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It may also help to trim the Pekingese’s coat for the summer to help them keep cool.
If you wish you can let it grow long again for the winter months.
A harness rather than a lead may be a better choice for walking the Pekingese.
A lead around the neck of the dog can put further pressure on the dog’s breathing.
If the weather is too hot outside to safely exercise them, indoor play is a viable alternative.
It is still important to exercise them daily to prevent obesity, which can make their health issues significantly worse.
The breathing issues can eventually lead to Laryngeal Collapse, a condition that can suddenly severely worsen the dog’s breathing and quickly lead to death.
Anatomical changes brought about by being a brachycephalic breed can also cause problems in different parts of the body.
Eye conditions such as corneal ulcers, problems giving birth.
And skin infections due to excessive wrinkling can all occur within the Pekingese due to these structural issues.
While the severity of these structural health issues can vary from dog to dog, they are very important to consider.
You must ask yourself whether you are happy to own a dog who has been bred into an uncomfortable state and is at risk of severe health issues due to it.
The Pekingese is also at a higher risk of developing Intervertebral Disc Disease.
This is a painful condition where one or more of the discs within the dog’s spine burst or rupture.
In severe cases, it can lead to incontinence and even paralysis.
Pekingese are predisposed to developing heart diseases, with the breed accounting for 18% of the heart diseases found within one study group.
Exercising and Training the Pekingese
The Pekingese doesn’t have a high exercise requirement, with a daily walk recommended to keep their fitness levels up and to prevent obesity.
Like mentioned earlier, it’s recommended to use a harness rather than a lead and avoid hot weather.
The dog can be exercised indoors instead if it is too hot outside.
Due to the Pekingese being fiercely independent, training them can be a challenge.
However, it is still important to do so from a young age to prevent negative personality traits from forming.
It may be worth seeking a professional trainer if you are an inexperienced dog owner.
Ideal Home for a Pekingese
The Pekingese will do well in any size home, provided that it is a cool environment to protect them from any hot weather.
As they don’t have heavy exercise requirements, a yard isn’t necessary as long as they are still taken on walks.
They do well with mature families that can treat them with respect.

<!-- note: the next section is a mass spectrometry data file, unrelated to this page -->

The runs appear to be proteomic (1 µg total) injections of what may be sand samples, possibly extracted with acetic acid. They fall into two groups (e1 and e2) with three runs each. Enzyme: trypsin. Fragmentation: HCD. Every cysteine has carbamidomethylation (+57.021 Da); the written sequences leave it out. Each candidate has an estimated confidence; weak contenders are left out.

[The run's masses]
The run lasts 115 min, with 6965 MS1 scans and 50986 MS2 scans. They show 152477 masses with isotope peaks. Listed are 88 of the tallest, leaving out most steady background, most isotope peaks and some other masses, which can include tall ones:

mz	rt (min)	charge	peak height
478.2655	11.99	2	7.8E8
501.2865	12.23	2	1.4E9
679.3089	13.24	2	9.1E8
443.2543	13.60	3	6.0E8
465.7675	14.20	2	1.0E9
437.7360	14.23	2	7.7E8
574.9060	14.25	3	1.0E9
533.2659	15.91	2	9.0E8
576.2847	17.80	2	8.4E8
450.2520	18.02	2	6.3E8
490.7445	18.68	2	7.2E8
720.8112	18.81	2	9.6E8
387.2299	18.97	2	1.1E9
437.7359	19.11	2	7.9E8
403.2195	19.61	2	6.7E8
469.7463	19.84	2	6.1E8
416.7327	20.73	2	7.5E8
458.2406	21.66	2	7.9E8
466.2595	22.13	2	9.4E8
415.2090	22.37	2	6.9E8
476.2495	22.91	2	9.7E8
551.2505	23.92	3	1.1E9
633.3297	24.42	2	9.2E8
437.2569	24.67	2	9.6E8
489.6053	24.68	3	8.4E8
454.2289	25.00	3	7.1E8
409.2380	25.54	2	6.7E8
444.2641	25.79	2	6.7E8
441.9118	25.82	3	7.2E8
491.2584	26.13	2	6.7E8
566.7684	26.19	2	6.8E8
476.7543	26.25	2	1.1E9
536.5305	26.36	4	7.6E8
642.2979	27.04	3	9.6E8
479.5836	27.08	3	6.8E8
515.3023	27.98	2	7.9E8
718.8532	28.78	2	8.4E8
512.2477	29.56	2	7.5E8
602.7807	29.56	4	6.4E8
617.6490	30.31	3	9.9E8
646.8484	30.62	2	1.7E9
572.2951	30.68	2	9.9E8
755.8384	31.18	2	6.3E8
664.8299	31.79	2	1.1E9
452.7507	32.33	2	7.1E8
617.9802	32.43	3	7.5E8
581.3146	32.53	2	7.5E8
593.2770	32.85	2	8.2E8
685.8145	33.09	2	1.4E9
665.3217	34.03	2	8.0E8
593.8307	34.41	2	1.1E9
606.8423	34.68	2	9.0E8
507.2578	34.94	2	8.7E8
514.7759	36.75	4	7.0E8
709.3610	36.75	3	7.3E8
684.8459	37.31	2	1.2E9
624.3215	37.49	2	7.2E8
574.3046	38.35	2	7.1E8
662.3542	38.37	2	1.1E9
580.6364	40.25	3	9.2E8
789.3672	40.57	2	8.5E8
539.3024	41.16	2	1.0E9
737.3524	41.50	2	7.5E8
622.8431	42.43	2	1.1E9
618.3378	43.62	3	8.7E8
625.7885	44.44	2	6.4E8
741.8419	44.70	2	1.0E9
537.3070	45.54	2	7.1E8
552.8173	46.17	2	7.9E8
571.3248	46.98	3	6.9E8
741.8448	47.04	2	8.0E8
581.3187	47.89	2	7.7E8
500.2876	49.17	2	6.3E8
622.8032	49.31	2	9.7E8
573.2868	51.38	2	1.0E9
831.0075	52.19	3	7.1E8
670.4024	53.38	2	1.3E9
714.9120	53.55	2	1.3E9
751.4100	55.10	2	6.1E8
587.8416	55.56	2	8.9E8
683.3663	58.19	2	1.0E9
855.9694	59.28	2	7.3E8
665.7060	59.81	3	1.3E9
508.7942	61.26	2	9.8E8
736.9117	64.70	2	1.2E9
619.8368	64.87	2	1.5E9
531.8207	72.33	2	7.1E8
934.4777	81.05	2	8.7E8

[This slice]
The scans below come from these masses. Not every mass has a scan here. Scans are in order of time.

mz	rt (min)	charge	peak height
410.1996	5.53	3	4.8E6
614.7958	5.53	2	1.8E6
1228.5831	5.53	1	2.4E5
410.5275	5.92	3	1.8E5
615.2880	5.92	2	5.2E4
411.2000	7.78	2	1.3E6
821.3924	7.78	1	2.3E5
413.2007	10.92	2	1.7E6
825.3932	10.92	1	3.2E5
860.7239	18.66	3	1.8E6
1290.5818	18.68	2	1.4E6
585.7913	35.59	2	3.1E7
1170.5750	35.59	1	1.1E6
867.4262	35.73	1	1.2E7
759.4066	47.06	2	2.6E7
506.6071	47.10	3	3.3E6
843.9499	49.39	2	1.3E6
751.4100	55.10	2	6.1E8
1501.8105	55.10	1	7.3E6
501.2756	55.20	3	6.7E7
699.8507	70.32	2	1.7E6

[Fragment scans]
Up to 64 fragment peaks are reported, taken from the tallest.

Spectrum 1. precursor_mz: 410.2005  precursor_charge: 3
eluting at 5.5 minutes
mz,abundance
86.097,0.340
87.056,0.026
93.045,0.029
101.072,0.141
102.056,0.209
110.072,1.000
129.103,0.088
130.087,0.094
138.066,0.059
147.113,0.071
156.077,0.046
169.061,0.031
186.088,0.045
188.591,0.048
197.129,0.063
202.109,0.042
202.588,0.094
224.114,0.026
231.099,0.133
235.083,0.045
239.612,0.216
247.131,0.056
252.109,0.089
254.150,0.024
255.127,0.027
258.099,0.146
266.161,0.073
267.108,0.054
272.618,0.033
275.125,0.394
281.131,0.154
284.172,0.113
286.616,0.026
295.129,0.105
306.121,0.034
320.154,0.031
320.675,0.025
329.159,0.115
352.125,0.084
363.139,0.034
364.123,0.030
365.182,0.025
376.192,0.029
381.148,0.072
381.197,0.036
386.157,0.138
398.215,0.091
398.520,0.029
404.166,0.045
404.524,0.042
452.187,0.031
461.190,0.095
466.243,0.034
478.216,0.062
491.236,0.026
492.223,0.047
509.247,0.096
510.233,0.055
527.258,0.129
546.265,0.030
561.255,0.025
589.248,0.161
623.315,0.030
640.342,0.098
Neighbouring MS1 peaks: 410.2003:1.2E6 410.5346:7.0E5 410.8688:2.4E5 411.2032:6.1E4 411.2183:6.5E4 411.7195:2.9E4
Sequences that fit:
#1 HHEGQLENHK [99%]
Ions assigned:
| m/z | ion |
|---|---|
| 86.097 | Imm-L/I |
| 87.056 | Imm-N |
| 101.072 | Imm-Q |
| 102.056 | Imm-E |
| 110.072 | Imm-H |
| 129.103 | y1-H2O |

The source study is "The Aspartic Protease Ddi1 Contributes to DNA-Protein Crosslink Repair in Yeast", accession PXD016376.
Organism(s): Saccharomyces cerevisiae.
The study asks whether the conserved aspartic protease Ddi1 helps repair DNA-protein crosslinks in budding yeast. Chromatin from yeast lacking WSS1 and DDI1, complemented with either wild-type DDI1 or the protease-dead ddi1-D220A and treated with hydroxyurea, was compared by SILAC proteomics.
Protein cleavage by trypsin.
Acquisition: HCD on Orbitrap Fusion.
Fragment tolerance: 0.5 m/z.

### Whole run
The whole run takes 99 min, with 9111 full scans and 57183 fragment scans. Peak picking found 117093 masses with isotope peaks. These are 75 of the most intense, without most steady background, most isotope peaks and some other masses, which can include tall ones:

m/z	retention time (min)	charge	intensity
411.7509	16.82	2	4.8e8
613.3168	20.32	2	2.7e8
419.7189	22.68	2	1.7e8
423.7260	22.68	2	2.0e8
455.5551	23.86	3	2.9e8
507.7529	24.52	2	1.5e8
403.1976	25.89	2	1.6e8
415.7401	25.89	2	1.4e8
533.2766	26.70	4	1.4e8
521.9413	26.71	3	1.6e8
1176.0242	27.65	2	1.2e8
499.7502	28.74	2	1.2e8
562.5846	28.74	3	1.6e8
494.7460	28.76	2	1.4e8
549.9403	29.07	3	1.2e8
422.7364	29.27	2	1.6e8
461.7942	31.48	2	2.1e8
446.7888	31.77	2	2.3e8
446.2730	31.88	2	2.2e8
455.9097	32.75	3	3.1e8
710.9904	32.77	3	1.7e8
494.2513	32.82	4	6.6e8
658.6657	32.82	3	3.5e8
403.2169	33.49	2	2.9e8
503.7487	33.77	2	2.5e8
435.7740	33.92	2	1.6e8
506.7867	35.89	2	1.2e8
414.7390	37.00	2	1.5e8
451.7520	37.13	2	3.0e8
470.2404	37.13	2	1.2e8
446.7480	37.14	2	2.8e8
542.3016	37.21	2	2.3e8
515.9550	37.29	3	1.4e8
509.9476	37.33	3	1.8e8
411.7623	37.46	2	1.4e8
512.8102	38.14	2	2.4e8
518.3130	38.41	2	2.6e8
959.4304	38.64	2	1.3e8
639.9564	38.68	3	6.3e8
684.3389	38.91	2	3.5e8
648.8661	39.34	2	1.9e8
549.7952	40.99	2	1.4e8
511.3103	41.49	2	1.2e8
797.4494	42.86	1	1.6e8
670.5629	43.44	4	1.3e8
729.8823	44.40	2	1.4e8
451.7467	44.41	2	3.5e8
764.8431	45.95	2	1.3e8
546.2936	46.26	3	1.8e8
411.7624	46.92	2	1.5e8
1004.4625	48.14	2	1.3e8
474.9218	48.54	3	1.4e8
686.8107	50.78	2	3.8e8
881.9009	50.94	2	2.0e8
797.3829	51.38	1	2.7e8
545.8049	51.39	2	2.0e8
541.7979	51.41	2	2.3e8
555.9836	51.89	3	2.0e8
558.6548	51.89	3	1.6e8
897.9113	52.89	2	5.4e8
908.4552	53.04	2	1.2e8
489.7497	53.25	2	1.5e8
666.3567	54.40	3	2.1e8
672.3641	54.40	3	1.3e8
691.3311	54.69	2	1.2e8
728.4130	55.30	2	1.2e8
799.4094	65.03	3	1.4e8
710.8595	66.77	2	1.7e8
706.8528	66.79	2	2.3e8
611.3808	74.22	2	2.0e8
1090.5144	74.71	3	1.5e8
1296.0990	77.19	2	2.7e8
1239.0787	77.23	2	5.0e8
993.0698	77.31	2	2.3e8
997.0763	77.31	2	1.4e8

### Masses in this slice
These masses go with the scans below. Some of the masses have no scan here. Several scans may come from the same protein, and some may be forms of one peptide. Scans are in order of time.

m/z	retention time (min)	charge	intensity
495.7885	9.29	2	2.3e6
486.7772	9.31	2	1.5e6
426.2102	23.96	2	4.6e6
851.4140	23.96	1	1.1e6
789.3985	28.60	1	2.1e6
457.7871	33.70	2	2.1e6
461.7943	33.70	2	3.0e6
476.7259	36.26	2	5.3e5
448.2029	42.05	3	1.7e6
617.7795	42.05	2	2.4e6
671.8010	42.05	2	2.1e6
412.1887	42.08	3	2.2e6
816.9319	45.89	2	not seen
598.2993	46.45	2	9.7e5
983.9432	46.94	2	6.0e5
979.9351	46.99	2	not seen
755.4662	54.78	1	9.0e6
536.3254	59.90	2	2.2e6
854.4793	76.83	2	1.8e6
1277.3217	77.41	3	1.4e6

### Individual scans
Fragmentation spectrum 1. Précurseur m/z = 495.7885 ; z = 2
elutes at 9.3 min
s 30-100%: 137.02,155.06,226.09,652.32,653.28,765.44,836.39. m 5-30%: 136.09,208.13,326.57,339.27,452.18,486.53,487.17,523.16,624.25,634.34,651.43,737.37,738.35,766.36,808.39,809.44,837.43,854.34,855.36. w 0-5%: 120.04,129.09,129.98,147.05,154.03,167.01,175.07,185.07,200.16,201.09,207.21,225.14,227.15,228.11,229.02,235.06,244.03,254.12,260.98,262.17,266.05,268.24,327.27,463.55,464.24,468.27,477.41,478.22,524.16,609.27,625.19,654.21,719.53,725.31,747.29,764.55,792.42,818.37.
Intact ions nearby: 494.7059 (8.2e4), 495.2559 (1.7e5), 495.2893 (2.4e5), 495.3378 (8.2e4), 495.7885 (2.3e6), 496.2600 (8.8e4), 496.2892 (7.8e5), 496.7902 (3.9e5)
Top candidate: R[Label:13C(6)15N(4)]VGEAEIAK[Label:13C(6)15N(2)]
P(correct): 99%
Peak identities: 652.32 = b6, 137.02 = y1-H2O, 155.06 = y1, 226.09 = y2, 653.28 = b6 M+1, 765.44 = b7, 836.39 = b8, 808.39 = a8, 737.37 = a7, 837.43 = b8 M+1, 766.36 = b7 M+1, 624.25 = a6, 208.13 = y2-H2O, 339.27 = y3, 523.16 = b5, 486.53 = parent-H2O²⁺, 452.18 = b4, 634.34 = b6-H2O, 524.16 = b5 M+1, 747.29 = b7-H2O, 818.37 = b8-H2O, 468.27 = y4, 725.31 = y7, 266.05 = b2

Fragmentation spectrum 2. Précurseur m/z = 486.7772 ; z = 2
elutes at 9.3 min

Sometimes they may have a problem with children due to them playing too roughly, so if you have children it is recommended that they are told to be gentle.
They may also struggle to get along with other pets unless they are socialized with them from a young age.
Socialization training can be important to help your Pekingese get along with both humans and other dogs.
Due to the possibly severe health issues from the structure of the dog.
And their independent nature potentially causing training problems, this is not a breed recommended for first-time dog owners.
Finding and Purchasing Pekingese Puppies
If you do decide to buy a Pekingese puppy, there are multiple things to watch out for before you decide on a particular puppy.
Breeders of Pekingese can be found online or through local avenues.
But it is important to try and find one with a good reputation.
Look for breeders who have had past satisfied customers who received healthy puppies.
Upon finding a puppy from a reputable breeder, be sure to check its nostrils.
They need to be wide open and free-flowing, rather than pinched shut.
It also helps if the puppy has a more pronounced muzzle than average for a Pekingese.
These traits can promote easier breathing for the dog.
It’s also worth listening to how the puppy is breathing.
If they are breathing very noisily even at rest, this could be a warning sign that the dog is suffering significantly from Brachycephalic Airway Syndrome.
It’s important to see the parent dogs as well.
Make sure they are both breathing healthily and their nostrils are open.
Ask about their medical history, with proof of a recent clean bill of health being ideal.
Are They Right for Me?
Due to the structural issues within the dog, this breed sadly suffers from quite a lot of health problems.
The flat face that makes them cute and appealing to the eye is also what can potentially lead to discomfort, pain, and life-threatening conditions.
However, if your heart is set on the Pekingese you must be able to put in the time to care for them and keep them comfortable.
They require quite a lot of maintenance to keep them healthy from day to day.
Be educated about their health concerns and how best to help them lead a happy life.
References and Further Reading
- American Kennel Club
- Monnet, E. Brachycephalic Airway Syndrome World Small Animal Veterinary Association, 2015
- Karabagli, M. Brachycephalic Airway Syndrome in Dogs Istanbul University, 2012
- Bright, RM. Laryngeal Collapse in Dogs, 2011
- The Kennel Club UK
- Priester, WA. Canine intervertebral disc disease – Occurrence by age, breed, and sex among 8,117 cases Theriogenology, 1976
- Karla, CO, et al. Frequency of heart diseases in dogs at the Small Animal Clinic of the Faculty of Veterinary Medicine. RIVEP. 2014